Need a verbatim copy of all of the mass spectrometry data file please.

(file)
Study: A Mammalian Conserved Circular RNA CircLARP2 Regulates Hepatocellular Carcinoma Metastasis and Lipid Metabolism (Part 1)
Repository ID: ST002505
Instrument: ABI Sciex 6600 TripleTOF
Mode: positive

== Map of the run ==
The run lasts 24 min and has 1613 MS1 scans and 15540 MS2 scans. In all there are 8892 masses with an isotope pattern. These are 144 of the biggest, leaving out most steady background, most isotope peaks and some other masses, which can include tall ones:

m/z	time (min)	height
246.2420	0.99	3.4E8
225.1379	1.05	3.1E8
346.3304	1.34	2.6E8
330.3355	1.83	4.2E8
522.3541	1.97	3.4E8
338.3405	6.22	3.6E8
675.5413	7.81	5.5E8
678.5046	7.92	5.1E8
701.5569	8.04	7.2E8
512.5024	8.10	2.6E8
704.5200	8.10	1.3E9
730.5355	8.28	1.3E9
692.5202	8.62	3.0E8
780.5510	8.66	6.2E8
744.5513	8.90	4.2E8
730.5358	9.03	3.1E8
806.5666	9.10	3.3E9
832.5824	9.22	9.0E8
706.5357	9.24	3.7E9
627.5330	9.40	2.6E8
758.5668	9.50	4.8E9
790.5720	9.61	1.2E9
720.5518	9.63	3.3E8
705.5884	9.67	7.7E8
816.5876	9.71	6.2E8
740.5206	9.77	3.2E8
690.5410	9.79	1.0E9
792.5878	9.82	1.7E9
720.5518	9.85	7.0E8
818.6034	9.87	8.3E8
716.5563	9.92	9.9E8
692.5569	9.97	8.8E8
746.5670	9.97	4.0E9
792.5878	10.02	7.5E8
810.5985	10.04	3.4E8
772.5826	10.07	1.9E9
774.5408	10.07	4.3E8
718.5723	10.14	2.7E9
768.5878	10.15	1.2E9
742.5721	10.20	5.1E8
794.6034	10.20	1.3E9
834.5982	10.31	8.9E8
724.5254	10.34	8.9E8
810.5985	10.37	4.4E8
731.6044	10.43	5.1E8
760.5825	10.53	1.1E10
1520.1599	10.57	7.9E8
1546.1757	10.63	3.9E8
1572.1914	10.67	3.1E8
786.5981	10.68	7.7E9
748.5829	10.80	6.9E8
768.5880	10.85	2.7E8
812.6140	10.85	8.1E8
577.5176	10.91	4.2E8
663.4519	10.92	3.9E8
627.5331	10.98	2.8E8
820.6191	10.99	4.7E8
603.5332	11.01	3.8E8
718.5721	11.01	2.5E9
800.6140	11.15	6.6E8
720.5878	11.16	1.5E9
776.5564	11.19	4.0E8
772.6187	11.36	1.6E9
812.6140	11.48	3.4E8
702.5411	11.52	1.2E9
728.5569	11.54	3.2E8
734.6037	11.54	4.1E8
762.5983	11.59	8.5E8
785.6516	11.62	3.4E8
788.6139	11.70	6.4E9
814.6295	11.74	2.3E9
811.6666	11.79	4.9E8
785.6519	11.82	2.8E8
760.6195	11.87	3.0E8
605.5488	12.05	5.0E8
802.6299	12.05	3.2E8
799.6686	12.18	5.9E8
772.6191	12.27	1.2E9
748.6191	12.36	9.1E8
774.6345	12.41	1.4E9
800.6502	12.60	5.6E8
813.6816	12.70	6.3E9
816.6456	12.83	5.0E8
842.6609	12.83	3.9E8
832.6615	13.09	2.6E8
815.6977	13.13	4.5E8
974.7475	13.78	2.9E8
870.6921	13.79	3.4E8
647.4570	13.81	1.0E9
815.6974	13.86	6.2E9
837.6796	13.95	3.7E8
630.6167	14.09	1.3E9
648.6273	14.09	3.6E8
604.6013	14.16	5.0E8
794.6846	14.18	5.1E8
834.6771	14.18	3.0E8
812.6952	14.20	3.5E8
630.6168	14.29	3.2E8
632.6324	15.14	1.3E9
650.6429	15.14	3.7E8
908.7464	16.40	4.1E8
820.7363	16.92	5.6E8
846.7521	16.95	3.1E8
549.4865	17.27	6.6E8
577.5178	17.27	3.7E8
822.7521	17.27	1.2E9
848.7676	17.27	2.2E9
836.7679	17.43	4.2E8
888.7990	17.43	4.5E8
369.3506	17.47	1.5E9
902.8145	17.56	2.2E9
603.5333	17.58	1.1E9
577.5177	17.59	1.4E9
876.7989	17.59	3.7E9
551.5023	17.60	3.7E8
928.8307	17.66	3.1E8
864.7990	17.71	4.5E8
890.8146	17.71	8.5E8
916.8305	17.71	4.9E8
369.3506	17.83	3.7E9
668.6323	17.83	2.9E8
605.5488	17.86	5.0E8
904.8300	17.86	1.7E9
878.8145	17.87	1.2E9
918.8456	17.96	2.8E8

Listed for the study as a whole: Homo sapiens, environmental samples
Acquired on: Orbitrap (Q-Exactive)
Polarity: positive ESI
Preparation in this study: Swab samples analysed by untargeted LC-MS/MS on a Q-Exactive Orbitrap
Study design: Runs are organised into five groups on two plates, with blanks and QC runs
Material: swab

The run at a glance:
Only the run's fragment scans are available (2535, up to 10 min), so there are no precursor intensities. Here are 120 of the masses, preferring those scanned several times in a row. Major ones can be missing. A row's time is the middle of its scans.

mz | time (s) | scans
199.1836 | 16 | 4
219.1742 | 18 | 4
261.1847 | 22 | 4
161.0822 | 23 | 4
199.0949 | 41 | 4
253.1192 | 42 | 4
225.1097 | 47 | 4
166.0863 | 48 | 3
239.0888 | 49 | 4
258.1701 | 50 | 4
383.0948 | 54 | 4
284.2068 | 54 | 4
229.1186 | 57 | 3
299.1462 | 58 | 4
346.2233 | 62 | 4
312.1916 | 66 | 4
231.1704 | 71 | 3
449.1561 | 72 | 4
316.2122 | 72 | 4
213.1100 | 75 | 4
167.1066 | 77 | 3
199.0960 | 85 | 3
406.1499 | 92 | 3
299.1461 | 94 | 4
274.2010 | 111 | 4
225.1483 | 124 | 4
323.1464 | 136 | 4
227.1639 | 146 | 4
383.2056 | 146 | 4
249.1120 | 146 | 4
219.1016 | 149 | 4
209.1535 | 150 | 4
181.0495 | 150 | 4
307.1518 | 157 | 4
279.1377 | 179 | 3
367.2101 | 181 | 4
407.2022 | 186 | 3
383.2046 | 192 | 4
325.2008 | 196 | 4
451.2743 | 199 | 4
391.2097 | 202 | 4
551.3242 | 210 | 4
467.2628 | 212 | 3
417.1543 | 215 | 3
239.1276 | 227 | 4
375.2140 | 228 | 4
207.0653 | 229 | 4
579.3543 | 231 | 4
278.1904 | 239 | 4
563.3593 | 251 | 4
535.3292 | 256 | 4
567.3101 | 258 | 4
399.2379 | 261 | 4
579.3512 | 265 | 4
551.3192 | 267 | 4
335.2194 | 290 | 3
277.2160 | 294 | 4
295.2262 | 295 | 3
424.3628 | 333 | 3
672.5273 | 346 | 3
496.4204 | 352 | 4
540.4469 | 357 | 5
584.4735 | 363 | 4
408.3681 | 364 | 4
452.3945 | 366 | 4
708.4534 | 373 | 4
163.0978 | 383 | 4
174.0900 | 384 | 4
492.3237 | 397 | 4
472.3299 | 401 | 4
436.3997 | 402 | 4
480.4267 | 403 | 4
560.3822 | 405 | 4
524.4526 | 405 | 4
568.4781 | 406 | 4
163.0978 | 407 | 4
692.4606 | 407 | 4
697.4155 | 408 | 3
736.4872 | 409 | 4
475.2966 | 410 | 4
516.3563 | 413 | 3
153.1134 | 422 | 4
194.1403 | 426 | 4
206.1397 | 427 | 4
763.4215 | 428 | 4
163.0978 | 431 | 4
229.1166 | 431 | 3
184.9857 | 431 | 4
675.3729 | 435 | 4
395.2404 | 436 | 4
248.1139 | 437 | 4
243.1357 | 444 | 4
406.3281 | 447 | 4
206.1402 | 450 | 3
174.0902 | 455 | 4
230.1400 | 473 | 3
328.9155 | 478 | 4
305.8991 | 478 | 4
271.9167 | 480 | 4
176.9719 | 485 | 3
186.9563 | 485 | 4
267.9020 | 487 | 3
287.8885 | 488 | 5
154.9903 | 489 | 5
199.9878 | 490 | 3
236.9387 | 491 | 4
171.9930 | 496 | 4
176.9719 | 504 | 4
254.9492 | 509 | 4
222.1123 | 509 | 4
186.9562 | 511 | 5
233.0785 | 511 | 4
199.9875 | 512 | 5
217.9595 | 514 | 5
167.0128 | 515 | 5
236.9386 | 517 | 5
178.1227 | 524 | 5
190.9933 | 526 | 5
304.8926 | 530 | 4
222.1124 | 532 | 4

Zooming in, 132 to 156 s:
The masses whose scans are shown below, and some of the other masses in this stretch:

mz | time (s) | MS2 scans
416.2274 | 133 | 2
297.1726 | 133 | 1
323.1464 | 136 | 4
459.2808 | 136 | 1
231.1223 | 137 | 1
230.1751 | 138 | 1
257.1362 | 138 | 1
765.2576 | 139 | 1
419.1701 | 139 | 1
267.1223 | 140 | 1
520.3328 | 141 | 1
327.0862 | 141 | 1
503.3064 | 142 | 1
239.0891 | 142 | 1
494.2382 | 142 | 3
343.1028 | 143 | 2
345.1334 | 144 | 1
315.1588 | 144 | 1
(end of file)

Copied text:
Study: A Mammalian Conserved Circular RNA CircLARP2 Regulates Hepatocellular Carcinoma Metastasis and Lipid Metabolism (Part 1)
Repository ID: ST002505
Instrument: ABI Sciex 6600 TripleTOF
Mode: positive

== Map of the run ==
The run lasts 24 min and has 1613 MS1 scans and 15540 MS2 scans. In all there are 8892 masses with an isotope pattern. These are 144 of the biggest, leaving out most steady background, most isotope peaks and some other masses, which can include tall ones:

m/z	time (min)	height
246.2420	0.99	3.4E8
225.1379	1.05	3.1E8
346.3304	1.34	2.6E8
330.3355	1.83	4.2E8
522.3541	1.97	3.4E8
338.3405	6.22	3.6E8
675.5413	7.81	5.5E8
678.5046	7.92	5.1E8
701.5569	8.04	7.2E8
512.5024	8.10	2.6E8
704.5200	8.10	1.3E9
730.5355	8.28	1.3E9
692.5202	8.62	3.0E8
780.5510	8.66	6.2E8
744.5513	8.90	4.2E8
730.5358	9.03	3.1E8
806.5666	9.10	3.3E9
832.5824	9.22	9.0E8
706.5357	9.24	3.7E9
627.5330	9.40	2.6E8
758.5668	9.50	4.8E9
790.5720	9.61	1.2E9
720.5518	9.63	3.3E8
705.5884	9.67	7.7E8
816.5876	9.71	6.2E8
740.5206	9.77	3.2E8
690.5410	9.79	1.0E9
792.5878	9.82	1.7E9
720.5518	9.85	7.0E8
818.6034	9.87	8.3E8
716.5563	9.92	9.9E8
692.5569	9.97	8.8E8
746.5670	9.97	4.0E9
792.5878	10.02	7.5E8
810.5985	10.04	3.4E8
772.5826	10.07	1.9E9
774.5408	10.07	4.3E8
718.5723	10.14	2.7E9
768.5878	10.15	1.2E9
742.5721	10.20	5.1E8
794.6034	10.20	1.3E9
834.5982	10.31	8.9E8
724.5254	10.34	8.9E8
810.5985	10.37	4.4E8
731.6044	10.43	5.1E8
760.5825	10.53	1.1E10
1520.1599	10.57	7.9E8
1546.1757	10.63	3.9E8
1572.1914	10.67	3.1E8
786.5981	10.68	7.7E9
748.5829	10.80	6.9E8
768.5880	10.85	2.7E8
812.6140	10.85	8.1E8
577.5176	10.91	4.2E8
663.4519	10.92	3.9E8
627.5331	10.98	2.8E8
820.6191	10.99	4.7E8
603.5332	11.01	3.8E8
718.5721	11.01	2.5E9
800.6140	11.15	6.6E8
720.5878	11.16	1.5E9
776.5564	11.19	4.0E8
772.6187	11.36	1.6E9
812.6140	11.48	3.4E8
702.5411	11.52	1.2E9
728.5569	11.54	3.2E8
734.6037	11.54	4.1E8
762.5983	11.59	8.5E8
785.6516	11.62	3.4E8
788.6139	11.70	6.4E9
814.6295	11.74	2.3E9
811.6666	11.79	4.9E8
785.6519	11.82	2.8E8
760.6195	11.87	3.0E8
605.5488	12.05	5.0E8
802.6299	12.05	3.2E8
799.6686	12.18	5.9E8
772.6191	12.27	1.2E9
748.6191	12.36	9.1E8
774.6345	12.41	1.4E9
800.6502	12.60	5.6E8
813.6816	12.70	6.3E9
816.6456	12.83	5.0E8
842.6609	12.83	3.9E8
832.6615	13.09	2.6E8
815.6977	13.13	4.5E8
974.7475	13.78	2.9E8
870.6921	13.79	3.4E8
647.4570	13.81	1.0E9
815.6974	13.86	6.2E9
837.6796	13.95	3.7E8
630.6167	14.09	1.3E9
648.6273	14.09	3.6E8
604.6013	14.16	5.0E8
794.6846	14.18	5.1E8
834.6771	14.18	3.0E8
812.6952	14.20	3.5E8
630.6168	14.29	3.2E8
632.6324	15.14	1.3E9
650.6429	15.14	3.7E8
908.7464	16.40	4.1E8
820.7363	16.92	5.6E8
846.7521	16.95	3.1E8
549.4865	17.27	6.6E8
577.5178	17.27	3.7E8
822.7521	17.27	1.2E9
848.7676	17.27	2.2E9
836.7679	17.43	4.2E8
888.7990	17.43	4.5E8
369.3506	17.47	1.5E9
902.8145	17.56	2.2E9
603.5333	17.58	1.1E9
577.5177	17.59	1.4E9
876.7989	17.59	3.7E9
551.5023	17.60	3.7E8
928.8307	17.66	3.1E8
864.7990	17.71	4.5E8
890.8146	17.71	8.5E8
916.8305	17.71	4.9E8
369.3506	17.83	3.7E9
668.6323	17.83	2.9E8
605.5488	17.86	5.0E8
904.8300	17.86	1.7E9
878.8145	17.87	1.2E9
918.8456	17.96	2.8E8

Listed for the study as a whole: Homo sapiens, environmental samples
Acquired on: Orbitrap (Q-Exactive)
Polarity: positive ESI
Preparation in this study: Swab samples analysed by untargeted LC-MS/MS on a Q-Exactive Orbitrap
Study design: Runs are organised into five groups on two plates, with blanks and QC runs
Material: swab

The run at a glance:
Only the run's fragment scans are available (2535, up to 10 min), so there are no precursor intensities. Here are 120 of the masses, preferring those scanned several times in a row. Major ones can be missing. A row's time is the middle of its scans.

mz | time (s) | scans
199.1836 | 16 | 4
219.1742 | 18 | 4
261.1847 | 22 | 4
161.0822 | 23 | 4
199.0949 | 41 | 4
253.1192 | 42 | 4
225.1097 | 47 | 4
166.0863 | 48 | 3
239.0888 | 49 | 4
258.1701 | 50 | 4
383.0948 | 54 | 4
284.2068 | 54 | 4
229.1186 | 57 | 3
299.1462 | 58 | 4
346.2233 | 62 | 4
312.1916 | 66 | 4
231.1704 | 71 | 3
449.1561 | 72 | 4
316.2122 | 72 | 4
213.1100 | 75 | 4
167.1066 | 77 | 3
199.0960 | 85 | 3
406.1499 | 92 | 3
299.1461 | 94 | 4
274.2010 | 111 | 4
225.1483 | 124 | 4
323.1464 | 136 | 4
227.1639 | 146 | 4
383.2056 | 146 | 4
249.1120 | 146 | 4
219.1016 | 149 | 4
209.1535 | 150 | 4
181.0495 | 150 | 4
307.1518 | 157 | 4
279.1377 | 179 | 3
367.2101 | 181 | 4
407.2022 | 186 | 3
383.2046 | 192 | 4
325.2008 | 196 | 4
451.2743 | 199 | 4
391.2097 | 202 | 4
551.3242 | 210 | 4
467.2628 | 212 | 3
417.1543 | 215 | 3
239.1276 | 227 | 4
375.2140 | 228 | 4
207.0653 | 229 | 4
579.3543 | 231 | 4
278.1904 | 239 | 4
563.3593 | 251 | 4
535.3292 | 256 | 4
567.3101 | 258 | 4
399.2379 | 261 | 4
579.3512 | 265 | 4
551.3192 | 267 | 4
335.2194 | 290 | 3
277.2160 | 294 | 4
295.2262 | 295 | 3
424.3628 | 333 | 3
672.5273 | 346 | 3
496.4204 | 352 | 4
540.4469 | 357 | 5
584.4735 | 363 | 4
408.3681 | 364 | 4
452.3945 | 366 | 4
708.4534 | 373 | 4
163.0978 | 383 | 4
174.0900 | 384 | 4
492.3237 | 397 | 4
472.3299 | 401 | 4
436.3997 | 402 | 4
480.4267 | 403 | 4
560.3822 | 405 | 4
524.4526 | 405 | 4
568.4781 | 406 | 4
163.0978 | 407 | 4
692.4606 | 407 | 4
697.4155 | 408 | 3
736.4872 | 409 | 4
475.2966 | 410 | 4
516.3563 | 413 | 3
153.1134 | 422 | 4
194.1403 | 426 | 4
206.1397 | 427 | 4
763.4215 | 428 | 4
163.0978 | 431 | 4
229.1166 | 431 | 3
184.9857 | 431 | 4
675.3729 | 435 | 4
395.2404 | 436 | 4
248.1139 | 437 | 4
243.1357 | 444 | 4
406.3281 | 447 | 4
206.1402 | 450 | 3
174.0902 | 455 | 4
230.1400 | 473 | 3
328.9155 | 478 | 4
305.8991 | 478 | 4
271.9167 | 480 | 4
176.9719 | 485 | 3
186.9563 | 485 | 4
267.9020 | 487 | 3
287.8885 | 488 | 5
154.9903 | 489 | 5
199.9878 | 490 | 3
236.9387 | 491 | 4
171.9930 | 496 | 4
176.9719 | 504 | 4
254.9492 | 509 | 4
222.1123 | 509 | 4
186.9562 | 511 | 5
233.0785 | 511 | 4
199.9875 | 512 | 5
217.9595 | 514 | 5
167.0128 | 515 | 5
236.9386 | 517 | 5
178.1227 | 524 | 5
190.9933 | 526 | 5
304.8926 | 530 | 4
222.1124 | 532 | 4

Zooming in, 132 to 156 s:
The masses whose scans are shown below, and some of the other masses in this stretch:

mz | time (s) | MS2 scans
416.2274 | 133 | 2
297.1726 | 133 | 1
323.1464 | 136 | 4
459.2808 | 136 | 1
231.1223 | 137 | 1
230.1751 | 138 | 1
257.1362 | 138 | 1
765.2576 | 139 | 1
419.1701 | 139 | 1
267.1223 | 140 | 1
520.3328 | 141 | 1
327.0862 | 141 | 1
503.3064 | 142 | 1
239.0891 | 142 | 1
494.2382 | 142 | 3
343.1028 | 143 | 2
345.1334 | 144 | 1
315.1588 | 144 | 1